37/ “LEFT TUFT”
performed for 'Billy Cockle plus special guests, an evening of unique and memorable entertainment', curated by Frog Morris, at the Montague Arms, London, 2nd June 2015.
Last Summer I made a small sculpture called 'Old Hippie's Ear', which was a long lot of mostly golden thread and lametta growing out of a shell. Very shortly afterwards I read 'Malone Dies' by Samuel Beckett, and about a quarter of the way through it I found Malone giving a description of his own hairy ears that described nearly exactly what I had made:
“...my ears from which there spring two impetuous tufts of no doubt yellow hair, yellowed by wax and lack of care, and so long that the lobes are hidden.”
So then I thought that I would remake my ear sculpture as a pair, to be titled 'Two Impetuous Tufts' – but I've had a few goes at that, and it hasn't worked. So I thought that perhaps I should make a couple of performances as studies for the work-in-progress sculpture: one working with my left ear and one with my right.
I was asked by Frog Morris to perform at a night he was putting on at the newly-reopened Montague Arms, and I wasn't sure if I wanted to, since I'd already performed twice there (in the old days), and I didn't really want to perform in a pub, and Frog Morris's variety-show line-ups invariably fill me with such apprehension. But on the other hand, I hadn't made any performances in such a long time, and Frog has always been such a grand supporter of me, so for both of those reasons I thought that I should. So then I started working on a few ideas, and it actually felt very good to be working on performance ideas again after not doing anything for so long, and I felt quite enthused... Then I heard from Frog some of the comedian-heavy line-up he was putting together and once again I didn't want to do it... But finally I heard that my friend Nicole Mollett would be appearing also, with a tabletop miniature magic lantern show, and that made me feel better about things, and I started working on ideas in earnest and decided to do the one of two impetuous tufts performances.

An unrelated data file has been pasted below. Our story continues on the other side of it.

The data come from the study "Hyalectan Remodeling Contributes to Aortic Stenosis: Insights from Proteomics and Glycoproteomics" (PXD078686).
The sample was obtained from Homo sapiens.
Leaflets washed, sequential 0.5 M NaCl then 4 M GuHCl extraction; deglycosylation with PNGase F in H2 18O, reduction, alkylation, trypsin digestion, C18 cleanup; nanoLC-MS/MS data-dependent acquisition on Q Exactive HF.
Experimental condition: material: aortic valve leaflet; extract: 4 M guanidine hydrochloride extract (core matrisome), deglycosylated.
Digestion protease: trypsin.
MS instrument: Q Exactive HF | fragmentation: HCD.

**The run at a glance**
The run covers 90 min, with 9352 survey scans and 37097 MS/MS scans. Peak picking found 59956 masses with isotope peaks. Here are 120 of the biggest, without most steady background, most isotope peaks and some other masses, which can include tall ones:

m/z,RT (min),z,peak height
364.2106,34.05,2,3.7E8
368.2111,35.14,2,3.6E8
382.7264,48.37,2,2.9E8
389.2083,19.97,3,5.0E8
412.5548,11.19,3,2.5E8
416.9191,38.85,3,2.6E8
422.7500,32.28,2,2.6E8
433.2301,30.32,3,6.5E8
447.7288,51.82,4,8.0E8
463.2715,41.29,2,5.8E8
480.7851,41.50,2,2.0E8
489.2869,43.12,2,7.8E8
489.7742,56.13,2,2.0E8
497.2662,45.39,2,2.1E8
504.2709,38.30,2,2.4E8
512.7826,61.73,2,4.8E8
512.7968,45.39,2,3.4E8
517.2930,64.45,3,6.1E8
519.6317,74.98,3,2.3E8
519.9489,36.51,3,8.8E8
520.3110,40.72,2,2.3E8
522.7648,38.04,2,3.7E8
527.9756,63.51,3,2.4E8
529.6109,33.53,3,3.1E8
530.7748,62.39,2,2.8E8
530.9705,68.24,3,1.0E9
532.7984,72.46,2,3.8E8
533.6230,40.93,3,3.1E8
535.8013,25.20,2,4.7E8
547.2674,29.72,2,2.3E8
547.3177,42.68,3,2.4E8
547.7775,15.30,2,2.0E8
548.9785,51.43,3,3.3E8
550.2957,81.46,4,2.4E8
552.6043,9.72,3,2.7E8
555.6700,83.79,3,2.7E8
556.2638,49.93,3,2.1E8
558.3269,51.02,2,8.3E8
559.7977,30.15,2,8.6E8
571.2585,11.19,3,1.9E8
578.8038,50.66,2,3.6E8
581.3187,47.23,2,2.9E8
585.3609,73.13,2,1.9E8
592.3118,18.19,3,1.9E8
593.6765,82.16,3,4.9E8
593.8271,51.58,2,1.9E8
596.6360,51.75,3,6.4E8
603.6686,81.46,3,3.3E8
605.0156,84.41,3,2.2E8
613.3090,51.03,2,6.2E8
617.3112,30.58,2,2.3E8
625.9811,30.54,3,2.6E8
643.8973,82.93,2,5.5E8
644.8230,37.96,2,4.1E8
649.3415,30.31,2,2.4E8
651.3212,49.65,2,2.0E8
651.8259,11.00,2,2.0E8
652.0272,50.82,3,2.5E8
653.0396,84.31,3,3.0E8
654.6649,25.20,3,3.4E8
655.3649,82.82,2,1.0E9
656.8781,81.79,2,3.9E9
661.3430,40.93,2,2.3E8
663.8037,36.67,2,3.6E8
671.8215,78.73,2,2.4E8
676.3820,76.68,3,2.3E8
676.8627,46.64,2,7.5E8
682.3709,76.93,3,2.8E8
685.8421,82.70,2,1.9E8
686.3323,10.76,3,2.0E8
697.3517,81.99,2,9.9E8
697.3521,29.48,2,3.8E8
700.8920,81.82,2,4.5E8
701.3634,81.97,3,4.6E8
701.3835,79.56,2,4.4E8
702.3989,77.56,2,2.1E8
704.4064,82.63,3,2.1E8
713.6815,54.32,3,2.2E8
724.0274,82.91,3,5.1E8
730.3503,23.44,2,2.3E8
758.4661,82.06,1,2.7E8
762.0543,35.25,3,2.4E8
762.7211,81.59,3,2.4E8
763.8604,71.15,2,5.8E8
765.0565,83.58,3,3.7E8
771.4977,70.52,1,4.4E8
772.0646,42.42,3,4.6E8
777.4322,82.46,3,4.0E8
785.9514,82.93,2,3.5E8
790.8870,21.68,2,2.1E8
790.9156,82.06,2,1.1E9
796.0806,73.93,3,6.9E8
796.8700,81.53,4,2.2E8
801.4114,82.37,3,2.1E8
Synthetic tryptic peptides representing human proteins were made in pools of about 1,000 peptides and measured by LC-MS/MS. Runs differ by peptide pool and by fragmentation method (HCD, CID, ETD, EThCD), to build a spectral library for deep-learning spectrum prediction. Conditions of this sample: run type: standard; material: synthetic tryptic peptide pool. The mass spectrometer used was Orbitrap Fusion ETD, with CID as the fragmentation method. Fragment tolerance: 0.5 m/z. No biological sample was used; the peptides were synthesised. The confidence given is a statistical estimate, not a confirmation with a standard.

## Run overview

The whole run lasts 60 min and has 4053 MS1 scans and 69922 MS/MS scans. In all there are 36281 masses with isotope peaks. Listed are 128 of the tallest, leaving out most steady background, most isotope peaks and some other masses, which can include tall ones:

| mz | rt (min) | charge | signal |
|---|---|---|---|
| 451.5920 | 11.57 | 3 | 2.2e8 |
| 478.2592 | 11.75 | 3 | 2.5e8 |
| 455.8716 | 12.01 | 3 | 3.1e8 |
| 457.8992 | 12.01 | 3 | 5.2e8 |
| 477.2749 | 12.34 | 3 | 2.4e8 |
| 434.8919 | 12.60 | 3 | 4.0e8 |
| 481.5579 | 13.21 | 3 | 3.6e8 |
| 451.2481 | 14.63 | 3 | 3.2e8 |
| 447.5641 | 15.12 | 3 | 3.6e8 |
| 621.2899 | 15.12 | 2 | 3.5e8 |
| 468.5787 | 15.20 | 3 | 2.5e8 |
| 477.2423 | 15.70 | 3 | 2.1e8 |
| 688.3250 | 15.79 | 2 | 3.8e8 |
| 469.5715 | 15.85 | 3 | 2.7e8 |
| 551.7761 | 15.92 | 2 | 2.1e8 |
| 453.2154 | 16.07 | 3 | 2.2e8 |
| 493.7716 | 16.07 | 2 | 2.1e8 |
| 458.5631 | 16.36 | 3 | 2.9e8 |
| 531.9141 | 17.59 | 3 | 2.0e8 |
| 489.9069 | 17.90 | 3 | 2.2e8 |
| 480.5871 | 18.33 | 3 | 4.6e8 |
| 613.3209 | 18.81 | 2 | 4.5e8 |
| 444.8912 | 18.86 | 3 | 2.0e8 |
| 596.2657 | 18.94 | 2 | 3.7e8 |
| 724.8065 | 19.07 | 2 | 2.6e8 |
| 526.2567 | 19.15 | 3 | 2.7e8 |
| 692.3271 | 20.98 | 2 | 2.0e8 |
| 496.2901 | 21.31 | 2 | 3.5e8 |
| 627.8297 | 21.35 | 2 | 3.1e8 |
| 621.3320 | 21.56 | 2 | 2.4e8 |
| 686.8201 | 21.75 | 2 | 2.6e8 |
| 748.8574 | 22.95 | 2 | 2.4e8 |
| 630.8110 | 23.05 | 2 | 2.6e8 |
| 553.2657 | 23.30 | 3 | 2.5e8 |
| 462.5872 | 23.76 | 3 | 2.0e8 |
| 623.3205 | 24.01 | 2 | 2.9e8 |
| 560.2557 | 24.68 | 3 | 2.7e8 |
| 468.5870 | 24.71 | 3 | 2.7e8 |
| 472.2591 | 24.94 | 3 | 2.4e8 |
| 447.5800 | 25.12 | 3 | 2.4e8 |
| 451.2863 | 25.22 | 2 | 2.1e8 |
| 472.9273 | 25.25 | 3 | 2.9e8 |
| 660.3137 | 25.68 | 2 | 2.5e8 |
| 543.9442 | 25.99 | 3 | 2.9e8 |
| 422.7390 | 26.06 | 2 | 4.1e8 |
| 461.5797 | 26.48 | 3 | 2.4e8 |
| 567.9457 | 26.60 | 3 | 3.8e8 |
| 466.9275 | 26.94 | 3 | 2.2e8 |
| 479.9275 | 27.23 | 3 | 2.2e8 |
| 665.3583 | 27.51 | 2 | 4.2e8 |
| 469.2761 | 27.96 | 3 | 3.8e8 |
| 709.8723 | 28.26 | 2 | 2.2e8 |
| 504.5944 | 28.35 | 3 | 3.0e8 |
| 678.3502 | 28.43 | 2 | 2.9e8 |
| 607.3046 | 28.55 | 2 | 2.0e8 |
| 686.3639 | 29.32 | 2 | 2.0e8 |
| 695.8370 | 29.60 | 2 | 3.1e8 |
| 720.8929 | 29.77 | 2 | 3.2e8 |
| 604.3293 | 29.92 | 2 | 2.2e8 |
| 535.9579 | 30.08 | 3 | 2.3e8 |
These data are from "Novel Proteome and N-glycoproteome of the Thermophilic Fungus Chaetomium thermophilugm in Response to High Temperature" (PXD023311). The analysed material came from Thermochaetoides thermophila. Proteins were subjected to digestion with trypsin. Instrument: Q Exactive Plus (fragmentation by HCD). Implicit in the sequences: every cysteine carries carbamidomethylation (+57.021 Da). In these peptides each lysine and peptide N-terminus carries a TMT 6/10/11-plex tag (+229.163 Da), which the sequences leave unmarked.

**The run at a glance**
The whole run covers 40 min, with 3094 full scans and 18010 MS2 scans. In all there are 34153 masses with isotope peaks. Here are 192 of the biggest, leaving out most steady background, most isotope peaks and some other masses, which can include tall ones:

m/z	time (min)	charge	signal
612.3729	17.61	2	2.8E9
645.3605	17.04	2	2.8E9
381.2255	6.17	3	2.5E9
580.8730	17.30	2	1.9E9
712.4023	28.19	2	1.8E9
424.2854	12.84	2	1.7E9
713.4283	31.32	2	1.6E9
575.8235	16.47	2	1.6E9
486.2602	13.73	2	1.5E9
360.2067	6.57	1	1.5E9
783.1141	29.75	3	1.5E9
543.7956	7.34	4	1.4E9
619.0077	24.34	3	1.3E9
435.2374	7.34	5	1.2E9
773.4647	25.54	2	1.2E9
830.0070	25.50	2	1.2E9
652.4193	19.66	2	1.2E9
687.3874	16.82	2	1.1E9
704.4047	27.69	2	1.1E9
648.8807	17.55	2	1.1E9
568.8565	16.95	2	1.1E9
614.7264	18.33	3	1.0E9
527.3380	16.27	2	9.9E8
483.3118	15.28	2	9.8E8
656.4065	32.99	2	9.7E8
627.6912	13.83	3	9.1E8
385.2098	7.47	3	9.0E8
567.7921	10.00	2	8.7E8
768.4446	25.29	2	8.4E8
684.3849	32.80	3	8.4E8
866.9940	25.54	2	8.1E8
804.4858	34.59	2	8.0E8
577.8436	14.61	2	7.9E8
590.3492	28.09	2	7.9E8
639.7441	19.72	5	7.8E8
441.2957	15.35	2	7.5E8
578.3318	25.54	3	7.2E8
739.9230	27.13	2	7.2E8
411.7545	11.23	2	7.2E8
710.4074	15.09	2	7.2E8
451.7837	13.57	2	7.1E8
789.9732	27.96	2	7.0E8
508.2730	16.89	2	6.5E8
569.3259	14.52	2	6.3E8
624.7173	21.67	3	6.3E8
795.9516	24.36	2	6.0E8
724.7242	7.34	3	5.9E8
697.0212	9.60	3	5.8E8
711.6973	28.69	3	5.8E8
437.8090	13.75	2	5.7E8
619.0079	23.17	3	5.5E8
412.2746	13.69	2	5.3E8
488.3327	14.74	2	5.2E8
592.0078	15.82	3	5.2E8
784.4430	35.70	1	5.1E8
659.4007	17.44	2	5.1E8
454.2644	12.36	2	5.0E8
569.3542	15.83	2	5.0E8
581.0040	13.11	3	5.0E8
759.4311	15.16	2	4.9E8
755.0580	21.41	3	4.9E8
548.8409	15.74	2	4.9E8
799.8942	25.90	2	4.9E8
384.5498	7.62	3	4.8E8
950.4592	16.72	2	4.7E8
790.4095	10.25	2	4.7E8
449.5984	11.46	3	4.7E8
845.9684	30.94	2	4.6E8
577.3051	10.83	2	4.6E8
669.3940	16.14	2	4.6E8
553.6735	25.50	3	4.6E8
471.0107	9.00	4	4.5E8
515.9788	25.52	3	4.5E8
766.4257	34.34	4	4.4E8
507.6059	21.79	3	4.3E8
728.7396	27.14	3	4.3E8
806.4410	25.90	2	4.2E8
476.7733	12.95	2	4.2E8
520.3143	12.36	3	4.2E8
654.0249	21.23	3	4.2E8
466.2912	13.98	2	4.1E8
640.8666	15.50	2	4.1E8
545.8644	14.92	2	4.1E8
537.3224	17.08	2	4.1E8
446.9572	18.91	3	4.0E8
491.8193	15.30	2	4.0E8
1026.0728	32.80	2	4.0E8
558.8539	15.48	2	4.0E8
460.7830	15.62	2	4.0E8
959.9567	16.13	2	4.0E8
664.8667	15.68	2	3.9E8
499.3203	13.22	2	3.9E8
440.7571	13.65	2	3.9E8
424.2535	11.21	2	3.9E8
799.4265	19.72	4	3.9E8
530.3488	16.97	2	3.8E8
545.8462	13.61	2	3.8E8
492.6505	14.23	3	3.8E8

I had the idea somehow that I wanted to lay my head in the open pages of a talc-smothered book, so I pulled out an old hardback A4 still largely empty sketchbook that I've had since childhood, and used that for making my plans for the performance, with the plan also of using it as performance prop. I filled half of the sketchbook (leaving half free for a future, right-tuft performance) with notes and sketches, making use of the felt-tip pens that I recently bought in order to be able to write a sufficiently colourful thank you letter to the curator of the season of Vera Chytilová films that graced the National Film Theatre this Spring. I continued to worry about the bill, but finally wrote a note to self in there, saying that I should just make my performance and let it work as cabaret, if hopefully it can, and if it could then that would be very fine.